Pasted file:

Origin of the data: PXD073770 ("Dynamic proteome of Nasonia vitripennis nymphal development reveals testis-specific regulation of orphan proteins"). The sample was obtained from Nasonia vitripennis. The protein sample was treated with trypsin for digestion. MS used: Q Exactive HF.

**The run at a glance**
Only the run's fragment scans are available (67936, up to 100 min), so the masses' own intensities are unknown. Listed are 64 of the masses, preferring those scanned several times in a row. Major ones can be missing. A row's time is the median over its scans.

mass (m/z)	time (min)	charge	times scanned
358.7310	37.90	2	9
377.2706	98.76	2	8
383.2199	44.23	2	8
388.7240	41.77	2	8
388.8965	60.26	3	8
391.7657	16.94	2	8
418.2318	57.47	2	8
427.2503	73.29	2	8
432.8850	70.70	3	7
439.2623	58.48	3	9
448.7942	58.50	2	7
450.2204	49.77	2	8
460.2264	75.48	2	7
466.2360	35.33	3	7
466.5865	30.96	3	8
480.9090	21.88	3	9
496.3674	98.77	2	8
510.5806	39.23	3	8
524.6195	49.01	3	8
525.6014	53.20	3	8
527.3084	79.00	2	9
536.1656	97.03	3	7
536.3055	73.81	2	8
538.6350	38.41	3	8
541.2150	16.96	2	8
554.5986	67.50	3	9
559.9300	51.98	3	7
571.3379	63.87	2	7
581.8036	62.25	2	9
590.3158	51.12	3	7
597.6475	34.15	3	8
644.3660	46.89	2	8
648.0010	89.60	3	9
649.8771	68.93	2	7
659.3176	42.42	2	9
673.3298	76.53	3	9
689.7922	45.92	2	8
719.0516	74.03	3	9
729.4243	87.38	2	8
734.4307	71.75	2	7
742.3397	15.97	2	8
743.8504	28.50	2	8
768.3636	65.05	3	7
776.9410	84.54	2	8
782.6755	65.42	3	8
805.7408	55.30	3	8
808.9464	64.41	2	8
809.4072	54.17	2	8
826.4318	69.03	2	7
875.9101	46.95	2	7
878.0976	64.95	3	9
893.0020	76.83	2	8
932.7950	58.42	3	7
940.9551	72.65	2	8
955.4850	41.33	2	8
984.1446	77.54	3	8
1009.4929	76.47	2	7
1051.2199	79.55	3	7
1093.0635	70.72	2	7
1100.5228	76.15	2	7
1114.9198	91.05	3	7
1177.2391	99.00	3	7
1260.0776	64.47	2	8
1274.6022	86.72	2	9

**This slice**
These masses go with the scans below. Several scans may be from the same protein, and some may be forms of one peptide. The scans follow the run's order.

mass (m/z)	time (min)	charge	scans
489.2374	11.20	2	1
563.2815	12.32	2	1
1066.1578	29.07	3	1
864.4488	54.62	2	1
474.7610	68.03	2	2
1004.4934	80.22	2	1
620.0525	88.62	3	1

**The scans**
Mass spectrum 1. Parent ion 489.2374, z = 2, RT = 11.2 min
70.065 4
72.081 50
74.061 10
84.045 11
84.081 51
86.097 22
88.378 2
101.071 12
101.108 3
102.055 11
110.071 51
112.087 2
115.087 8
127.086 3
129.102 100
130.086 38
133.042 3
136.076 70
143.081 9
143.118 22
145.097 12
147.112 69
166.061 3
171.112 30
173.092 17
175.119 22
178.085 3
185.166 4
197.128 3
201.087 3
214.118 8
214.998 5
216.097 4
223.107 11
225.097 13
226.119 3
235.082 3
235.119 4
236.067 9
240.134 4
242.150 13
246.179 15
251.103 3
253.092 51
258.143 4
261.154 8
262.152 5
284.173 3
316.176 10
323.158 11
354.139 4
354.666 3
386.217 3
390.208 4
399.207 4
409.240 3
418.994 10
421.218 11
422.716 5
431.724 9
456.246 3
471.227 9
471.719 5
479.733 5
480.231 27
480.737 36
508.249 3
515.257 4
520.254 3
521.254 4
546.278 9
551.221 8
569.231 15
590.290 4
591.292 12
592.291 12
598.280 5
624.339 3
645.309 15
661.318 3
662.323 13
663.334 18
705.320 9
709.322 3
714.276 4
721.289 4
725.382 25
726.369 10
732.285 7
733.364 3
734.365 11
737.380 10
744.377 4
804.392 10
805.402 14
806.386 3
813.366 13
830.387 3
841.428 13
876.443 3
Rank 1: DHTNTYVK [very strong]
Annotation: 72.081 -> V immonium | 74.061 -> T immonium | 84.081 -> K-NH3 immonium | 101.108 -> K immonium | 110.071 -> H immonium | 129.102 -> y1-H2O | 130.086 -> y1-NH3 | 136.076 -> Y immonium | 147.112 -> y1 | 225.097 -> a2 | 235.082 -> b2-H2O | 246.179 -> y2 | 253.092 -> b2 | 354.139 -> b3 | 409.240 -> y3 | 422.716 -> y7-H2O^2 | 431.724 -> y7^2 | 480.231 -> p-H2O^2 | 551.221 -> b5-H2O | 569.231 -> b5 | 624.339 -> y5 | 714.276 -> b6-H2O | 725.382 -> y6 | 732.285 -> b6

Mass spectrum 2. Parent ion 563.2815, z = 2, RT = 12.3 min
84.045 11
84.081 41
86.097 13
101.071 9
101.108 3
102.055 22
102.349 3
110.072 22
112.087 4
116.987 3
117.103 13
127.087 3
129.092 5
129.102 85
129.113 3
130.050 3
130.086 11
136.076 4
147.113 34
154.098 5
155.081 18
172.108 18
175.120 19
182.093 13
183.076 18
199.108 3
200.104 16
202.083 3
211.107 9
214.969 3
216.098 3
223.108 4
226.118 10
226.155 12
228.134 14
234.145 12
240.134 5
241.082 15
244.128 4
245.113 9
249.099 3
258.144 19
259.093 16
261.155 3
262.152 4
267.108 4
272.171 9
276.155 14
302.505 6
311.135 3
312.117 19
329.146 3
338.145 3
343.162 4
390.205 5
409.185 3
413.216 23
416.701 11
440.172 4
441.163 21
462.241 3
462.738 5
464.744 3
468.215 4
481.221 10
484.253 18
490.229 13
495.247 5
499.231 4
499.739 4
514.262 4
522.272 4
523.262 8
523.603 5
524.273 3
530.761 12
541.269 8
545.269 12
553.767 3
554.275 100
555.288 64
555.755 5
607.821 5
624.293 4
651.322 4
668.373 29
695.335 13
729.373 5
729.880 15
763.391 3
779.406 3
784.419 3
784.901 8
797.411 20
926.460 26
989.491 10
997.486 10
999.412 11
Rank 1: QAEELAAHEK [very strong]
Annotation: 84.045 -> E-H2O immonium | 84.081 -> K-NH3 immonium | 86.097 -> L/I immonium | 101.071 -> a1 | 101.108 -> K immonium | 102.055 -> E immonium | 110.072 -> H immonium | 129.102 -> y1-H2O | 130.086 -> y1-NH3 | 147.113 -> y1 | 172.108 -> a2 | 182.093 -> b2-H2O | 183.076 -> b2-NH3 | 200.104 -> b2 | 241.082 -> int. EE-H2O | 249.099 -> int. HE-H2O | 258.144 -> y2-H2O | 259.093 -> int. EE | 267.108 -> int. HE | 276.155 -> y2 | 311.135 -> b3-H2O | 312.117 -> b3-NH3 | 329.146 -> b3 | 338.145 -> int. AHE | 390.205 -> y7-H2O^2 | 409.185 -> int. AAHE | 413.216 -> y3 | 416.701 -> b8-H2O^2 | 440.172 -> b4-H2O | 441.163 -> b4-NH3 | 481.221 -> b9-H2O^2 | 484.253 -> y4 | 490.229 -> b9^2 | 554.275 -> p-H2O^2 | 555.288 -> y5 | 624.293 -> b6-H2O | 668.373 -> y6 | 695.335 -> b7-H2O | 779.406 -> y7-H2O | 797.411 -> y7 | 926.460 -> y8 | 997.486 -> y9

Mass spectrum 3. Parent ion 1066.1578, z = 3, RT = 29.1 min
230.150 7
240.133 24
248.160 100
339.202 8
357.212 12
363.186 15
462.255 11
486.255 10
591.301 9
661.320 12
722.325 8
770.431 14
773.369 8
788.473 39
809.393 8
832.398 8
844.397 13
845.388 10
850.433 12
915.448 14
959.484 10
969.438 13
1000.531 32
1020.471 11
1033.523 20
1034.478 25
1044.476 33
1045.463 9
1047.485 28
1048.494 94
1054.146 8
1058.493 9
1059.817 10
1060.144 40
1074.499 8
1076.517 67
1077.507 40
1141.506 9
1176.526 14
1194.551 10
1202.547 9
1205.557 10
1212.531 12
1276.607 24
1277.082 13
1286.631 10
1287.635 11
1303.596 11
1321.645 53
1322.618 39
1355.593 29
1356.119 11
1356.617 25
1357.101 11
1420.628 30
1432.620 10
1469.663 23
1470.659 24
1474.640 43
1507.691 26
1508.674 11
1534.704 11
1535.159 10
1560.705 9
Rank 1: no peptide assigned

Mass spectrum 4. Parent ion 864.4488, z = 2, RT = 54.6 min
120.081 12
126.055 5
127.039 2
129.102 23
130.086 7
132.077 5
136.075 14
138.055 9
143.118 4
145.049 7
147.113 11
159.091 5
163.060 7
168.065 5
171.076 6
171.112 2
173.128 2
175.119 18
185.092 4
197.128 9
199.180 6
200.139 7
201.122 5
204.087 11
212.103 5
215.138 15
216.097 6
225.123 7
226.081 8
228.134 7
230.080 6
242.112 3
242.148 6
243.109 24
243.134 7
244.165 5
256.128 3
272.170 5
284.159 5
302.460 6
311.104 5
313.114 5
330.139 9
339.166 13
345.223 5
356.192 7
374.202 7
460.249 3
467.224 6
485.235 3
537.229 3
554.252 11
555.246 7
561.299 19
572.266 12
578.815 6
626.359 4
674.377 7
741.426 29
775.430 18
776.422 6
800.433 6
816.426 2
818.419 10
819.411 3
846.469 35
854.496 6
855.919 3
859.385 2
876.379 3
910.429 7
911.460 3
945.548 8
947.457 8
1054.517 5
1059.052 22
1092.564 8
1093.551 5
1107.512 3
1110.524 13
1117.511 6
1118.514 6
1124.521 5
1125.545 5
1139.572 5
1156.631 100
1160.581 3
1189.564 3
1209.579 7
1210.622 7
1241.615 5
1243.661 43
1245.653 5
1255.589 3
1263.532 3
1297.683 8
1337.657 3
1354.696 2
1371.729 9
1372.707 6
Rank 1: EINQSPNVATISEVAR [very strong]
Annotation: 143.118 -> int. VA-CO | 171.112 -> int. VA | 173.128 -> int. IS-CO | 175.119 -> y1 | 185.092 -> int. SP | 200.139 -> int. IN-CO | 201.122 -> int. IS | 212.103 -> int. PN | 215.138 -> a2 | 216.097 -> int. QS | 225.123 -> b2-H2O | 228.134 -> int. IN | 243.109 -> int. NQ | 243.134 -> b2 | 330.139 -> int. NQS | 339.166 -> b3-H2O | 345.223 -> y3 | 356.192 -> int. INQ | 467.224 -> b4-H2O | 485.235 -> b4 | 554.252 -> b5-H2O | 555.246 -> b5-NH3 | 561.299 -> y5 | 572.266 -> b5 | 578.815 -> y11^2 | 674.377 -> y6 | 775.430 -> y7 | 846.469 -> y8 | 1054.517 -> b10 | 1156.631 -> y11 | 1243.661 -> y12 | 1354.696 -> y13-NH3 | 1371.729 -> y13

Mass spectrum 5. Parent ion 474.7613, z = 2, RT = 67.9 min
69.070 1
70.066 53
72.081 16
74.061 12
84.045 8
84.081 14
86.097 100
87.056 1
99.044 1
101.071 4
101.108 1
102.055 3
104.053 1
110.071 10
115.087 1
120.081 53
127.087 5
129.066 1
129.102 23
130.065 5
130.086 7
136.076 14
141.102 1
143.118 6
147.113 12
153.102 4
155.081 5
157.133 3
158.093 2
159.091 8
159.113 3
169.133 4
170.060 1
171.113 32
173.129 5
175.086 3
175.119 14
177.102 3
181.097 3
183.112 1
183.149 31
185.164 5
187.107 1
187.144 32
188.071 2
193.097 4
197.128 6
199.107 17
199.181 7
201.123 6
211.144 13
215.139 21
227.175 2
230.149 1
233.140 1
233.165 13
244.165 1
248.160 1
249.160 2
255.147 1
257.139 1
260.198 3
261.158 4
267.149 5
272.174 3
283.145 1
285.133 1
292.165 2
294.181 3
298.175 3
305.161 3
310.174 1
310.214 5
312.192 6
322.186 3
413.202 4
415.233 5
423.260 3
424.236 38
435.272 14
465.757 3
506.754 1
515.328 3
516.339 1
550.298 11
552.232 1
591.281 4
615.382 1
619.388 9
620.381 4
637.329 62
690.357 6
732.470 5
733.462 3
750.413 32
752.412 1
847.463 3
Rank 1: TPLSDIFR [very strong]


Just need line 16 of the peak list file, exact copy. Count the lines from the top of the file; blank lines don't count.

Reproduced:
450.2204	49.77	2	8